Imposter Syndrome

Image from lizmartinresearch.wordpress.com.

I used to think imposter syndrome was when someone actually pretended to be someone they weren’t.  Kind of a crazy person, like people who tell everyone they are someone they aren’t. That kind of bizarre.

When I started residency, I remember someone talking at our orientation about how many of us will experience some degree of imposter syndrome.

And no, we aren’t just all crazy people pretending to be doctors. We just think we are.

Imposter syndrome is defined as a psychological phenomenon in which people are unable to internalize their accomplishments.  This means that despite objective evidence of competence, the individual is convinced that they are really a fraud and don’t deserve the success or accomplishments they have.  They can dismiss it as luck, bad judgement and often expect to one day be found out.

I found this graph kind of helpful. Except that I don’t see myself being that high on the how good you are scale to meet Imposter Syndrome criteria, which is kind of diagnostic. Image from saalonmuyo.wordpress.com.

Props to a combination of Wikipedia, and Webster’s Dictionary for helping me out with that explaination.

Today’s writing prompt from the Daily Post asks the question, “Are you full of confidence or have you ever suffered from imposter syndrome?”

My answer is that I experience imposter syndrome all the way. I think my photo could be under the definition.

Okay, I do have some confidence in some things.  Like public speaking (weird, I know), having difficult conversations with people, cooking.

But, I tend towards imposter syndrome and it is a constant struggle.

At least, I think I do based on what people tell me and some objective evidence.

Gosh, I even have impostor syndrome about my impostor syndrome.

Image from informedjourney.com.

I got through med school.  I know I passed all of my licensing exams.  I passed them with scores well above the mean.  I get consistent positive feedback.  I work hard.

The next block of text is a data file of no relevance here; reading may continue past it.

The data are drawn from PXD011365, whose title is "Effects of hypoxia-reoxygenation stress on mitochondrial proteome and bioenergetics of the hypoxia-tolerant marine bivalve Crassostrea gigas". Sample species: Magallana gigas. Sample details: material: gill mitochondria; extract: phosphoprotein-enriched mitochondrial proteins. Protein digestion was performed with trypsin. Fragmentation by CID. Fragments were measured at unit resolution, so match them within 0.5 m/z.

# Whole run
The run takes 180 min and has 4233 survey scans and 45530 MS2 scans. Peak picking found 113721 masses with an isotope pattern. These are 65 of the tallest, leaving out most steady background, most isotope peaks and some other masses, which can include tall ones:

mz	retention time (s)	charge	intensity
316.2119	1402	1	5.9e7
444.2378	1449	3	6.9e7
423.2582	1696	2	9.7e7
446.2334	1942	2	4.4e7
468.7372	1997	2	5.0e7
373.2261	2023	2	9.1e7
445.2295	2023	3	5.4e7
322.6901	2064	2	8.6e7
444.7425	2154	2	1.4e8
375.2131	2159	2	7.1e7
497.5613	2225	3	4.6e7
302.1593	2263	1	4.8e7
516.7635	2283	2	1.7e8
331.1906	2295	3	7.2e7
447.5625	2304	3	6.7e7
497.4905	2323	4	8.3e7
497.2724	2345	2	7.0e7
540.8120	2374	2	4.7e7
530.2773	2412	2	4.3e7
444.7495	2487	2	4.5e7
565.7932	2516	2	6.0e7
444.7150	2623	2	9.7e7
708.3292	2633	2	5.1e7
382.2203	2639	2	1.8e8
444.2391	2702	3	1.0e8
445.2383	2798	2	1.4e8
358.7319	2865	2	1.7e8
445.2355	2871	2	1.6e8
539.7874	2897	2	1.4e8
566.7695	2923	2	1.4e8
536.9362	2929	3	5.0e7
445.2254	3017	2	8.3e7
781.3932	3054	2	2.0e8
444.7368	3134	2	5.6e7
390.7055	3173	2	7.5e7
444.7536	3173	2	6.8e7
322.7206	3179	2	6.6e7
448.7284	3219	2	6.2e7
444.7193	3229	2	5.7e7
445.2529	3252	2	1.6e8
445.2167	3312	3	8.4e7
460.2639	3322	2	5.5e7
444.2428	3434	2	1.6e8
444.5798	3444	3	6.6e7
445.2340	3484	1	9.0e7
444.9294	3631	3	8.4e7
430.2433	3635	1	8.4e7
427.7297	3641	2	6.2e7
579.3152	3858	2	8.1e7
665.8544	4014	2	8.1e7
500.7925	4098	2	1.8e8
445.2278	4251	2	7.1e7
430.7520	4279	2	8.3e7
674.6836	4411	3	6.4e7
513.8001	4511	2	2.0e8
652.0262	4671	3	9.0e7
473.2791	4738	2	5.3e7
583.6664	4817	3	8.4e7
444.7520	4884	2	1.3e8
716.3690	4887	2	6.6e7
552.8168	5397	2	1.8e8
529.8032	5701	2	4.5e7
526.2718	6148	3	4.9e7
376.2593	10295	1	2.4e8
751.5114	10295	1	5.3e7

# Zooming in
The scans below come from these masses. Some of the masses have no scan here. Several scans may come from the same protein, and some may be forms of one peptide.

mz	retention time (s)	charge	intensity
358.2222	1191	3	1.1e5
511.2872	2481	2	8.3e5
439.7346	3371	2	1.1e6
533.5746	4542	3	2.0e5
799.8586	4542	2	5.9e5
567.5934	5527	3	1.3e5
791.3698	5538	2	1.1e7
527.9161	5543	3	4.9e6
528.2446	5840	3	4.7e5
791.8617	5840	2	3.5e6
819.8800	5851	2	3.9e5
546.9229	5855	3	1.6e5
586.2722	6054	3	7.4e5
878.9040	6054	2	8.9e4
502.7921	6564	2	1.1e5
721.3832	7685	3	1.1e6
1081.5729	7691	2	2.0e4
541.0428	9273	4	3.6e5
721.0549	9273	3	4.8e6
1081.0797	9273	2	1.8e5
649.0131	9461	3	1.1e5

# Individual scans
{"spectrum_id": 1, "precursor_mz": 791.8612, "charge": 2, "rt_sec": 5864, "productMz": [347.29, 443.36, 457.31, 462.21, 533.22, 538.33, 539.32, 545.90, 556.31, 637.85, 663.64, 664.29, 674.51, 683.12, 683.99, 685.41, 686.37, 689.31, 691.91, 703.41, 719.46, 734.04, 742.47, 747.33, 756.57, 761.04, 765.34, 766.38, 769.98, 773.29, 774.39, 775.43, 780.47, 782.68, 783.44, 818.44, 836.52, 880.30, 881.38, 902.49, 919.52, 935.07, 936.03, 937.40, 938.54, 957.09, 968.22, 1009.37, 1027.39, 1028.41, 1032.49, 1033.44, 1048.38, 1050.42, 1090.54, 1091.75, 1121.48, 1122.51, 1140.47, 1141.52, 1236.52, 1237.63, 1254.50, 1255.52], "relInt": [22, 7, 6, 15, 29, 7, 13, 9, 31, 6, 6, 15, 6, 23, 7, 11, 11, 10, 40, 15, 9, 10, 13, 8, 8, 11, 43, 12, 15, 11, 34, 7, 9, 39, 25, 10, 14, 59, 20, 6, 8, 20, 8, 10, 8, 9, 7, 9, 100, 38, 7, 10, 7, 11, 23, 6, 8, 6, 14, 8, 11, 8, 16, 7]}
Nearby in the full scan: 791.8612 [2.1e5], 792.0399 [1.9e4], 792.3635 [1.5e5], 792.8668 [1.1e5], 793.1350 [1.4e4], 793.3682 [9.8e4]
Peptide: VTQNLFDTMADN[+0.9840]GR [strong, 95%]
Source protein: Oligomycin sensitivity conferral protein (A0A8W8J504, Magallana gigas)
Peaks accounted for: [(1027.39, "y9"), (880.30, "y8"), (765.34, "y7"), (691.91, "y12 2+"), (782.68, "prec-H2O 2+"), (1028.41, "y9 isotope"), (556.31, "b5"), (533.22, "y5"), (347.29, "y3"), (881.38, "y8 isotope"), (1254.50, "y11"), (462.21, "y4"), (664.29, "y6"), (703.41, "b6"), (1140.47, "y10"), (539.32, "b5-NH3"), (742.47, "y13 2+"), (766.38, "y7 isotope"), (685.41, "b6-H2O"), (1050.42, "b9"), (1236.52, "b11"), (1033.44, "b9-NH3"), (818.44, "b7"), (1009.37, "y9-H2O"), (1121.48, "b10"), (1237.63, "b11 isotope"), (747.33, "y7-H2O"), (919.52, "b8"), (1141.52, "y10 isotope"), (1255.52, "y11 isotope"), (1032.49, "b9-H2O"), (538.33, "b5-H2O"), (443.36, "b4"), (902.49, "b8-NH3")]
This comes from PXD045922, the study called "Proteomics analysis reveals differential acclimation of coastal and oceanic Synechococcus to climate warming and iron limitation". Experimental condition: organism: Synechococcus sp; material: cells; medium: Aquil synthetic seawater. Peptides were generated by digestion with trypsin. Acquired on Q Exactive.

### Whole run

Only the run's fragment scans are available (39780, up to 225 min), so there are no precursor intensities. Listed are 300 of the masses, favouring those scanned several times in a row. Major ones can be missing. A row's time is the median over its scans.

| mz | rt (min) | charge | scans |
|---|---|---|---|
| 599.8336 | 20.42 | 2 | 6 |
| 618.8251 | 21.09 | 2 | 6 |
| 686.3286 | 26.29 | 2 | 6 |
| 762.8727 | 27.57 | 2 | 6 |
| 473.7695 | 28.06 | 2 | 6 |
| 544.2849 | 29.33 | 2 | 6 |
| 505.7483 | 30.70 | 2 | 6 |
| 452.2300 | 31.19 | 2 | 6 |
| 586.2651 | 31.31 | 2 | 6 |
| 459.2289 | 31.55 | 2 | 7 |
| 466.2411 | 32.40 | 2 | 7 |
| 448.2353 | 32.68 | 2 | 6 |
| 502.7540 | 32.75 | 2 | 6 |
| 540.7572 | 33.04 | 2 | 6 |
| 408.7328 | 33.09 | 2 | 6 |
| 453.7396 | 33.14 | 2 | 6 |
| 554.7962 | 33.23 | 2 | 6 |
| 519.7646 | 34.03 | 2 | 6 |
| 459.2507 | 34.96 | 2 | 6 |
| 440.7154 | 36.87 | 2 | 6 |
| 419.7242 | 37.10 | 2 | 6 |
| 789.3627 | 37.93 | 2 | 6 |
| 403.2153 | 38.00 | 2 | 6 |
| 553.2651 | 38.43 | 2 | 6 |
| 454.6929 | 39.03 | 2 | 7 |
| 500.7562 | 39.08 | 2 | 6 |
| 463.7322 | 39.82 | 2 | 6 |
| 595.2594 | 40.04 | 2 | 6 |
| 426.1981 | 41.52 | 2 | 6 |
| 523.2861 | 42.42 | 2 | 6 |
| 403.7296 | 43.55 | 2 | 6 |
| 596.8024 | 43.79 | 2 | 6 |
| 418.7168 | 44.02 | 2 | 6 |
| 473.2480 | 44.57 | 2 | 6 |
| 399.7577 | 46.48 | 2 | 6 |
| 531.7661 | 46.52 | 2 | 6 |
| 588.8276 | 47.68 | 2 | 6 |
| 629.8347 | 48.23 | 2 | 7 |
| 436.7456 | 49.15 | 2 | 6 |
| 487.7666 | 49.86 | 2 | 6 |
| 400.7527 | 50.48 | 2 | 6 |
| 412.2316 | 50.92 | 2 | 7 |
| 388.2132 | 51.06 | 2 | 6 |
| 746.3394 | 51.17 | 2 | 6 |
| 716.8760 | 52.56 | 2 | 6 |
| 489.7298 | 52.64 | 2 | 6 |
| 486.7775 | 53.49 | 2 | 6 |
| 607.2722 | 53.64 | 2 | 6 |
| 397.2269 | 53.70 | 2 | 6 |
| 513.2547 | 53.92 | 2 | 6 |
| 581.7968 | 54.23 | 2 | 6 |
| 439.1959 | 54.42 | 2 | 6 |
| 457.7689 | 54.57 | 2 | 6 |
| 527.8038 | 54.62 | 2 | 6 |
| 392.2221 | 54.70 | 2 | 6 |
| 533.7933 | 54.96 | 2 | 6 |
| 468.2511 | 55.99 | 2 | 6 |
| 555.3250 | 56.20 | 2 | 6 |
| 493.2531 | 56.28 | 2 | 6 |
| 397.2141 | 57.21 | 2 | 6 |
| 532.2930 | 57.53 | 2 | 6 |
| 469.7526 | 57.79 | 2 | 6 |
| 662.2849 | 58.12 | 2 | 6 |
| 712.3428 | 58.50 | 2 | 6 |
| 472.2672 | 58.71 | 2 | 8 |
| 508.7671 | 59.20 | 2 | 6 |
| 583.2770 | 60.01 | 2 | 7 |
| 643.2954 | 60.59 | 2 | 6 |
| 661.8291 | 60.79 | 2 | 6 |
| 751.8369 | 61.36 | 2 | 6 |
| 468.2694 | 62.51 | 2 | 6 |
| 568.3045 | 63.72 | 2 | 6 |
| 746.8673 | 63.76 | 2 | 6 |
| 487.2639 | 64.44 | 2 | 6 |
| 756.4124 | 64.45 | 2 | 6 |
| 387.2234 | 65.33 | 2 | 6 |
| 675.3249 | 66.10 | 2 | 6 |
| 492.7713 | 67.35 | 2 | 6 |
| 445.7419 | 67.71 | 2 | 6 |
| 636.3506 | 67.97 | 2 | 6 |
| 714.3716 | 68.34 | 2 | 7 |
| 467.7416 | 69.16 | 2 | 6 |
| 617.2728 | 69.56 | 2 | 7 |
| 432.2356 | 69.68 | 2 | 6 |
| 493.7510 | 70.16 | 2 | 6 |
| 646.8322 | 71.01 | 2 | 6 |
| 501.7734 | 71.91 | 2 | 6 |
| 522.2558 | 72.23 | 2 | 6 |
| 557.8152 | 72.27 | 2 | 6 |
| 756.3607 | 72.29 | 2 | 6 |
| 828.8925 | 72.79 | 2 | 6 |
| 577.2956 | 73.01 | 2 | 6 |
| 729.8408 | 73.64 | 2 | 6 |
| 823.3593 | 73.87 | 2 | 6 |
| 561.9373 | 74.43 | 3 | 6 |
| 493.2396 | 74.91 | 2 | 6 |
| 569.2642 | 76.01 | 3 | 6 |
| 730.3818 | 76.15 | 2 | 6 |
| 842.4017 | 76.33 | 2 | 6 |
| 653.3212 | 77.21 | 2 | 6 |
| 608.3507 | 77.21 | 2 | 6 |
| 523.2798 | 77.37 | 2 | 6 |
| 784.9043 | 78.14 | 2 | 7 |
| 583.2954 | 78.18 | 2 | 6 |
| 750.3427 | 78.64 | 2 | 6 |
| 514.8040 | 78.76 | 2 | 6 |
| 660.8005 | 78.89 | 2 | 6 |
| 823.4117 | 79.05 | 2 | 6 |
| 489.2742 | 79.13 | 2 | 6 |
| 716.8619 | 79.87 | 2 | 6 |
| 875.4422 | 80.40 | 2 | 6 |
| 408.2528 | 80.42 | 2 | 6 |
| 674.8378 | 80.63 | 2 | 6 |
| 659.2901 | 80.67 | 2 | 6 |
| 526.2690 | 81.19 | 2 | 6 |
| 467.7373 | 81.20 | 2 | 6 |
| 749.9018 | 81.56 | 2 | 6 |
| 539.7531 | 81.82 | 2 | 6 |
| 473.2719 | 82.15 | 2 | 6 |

Nonetheless, I still get a voice in the back of my head that says that one day they will figure me out.  That I am just lucky that nothing terrible has happened when I am on call or in charge. That I must have charmed my way into doing well.

Like anyone, I love getting positive feedback.  It is nice.  But, anything that addresses things I think I am still not good enough at makes me uncomfortable.

I know it is normal and even healthy to have a reasonable level of self-doubt. It helps keep you sharp. It keeps you from becoming complacent. It protects me from going all crazy and trying to do surgery on my own like Christina Yang.

And even beyond medicine, I have a hard time processing the fact that I am an adult.  A married adult with an apartment and car and bills  and responsibilities.  It is not what I thought it would be, therefore, it can’t be real.

Image from cheezburger.com.

There is a lot of stuff out there about imposter syndrome.  Especially in professionally women.  Apparently, I’m not the only one.

That being said, I think we make much out of it.  More than we probably should.  Awareness is good, but blaming that for failures is a whole other issue.  And we put getting over it too much on ourselves too.

It isn’t of God.  The doubts, the fear, the worry.  None of it.

It is of man and my reliance on self instead of on God.

For me, it isn’t just a confidence in me issue.  It is a confidence in God and His provision issue.

At least, I’m not alone in any of my crazy.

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13 thoughts on “Imposter Syndrome

  1. article is quite interesting and hopefully true happiness rays began to warm the hearts of us all, when we can share it with sincerity. Greetings from Gede Prama 🙂

  2. I’ve been practicing for almost 10 years and I still sometimes wonder when someone is going to come to my office and say, “I’m sorry, we made a mistake.” I think having a little bit of imposter syndrome is normal.

  3. Pingback: Here I Come | Views Splash!

  4. This is more common than you would think. Most people who care have experienced this at some time in their career. I worked for a female executive back in the 80s when that was an accomplishment in itself, who suffered from it a lot. Sometimes it made her second guess her decisions.

  5. I completely relate to that bear meme, and this whole post, minus the being a doctor part. But I seriously don’t feel like I’m an actual adult with a real job, but there isn’t any real reason for me to feel that way.

  6. Pingback: Daily Prompt: The Great Pretender | Nola Roots, Texas Heart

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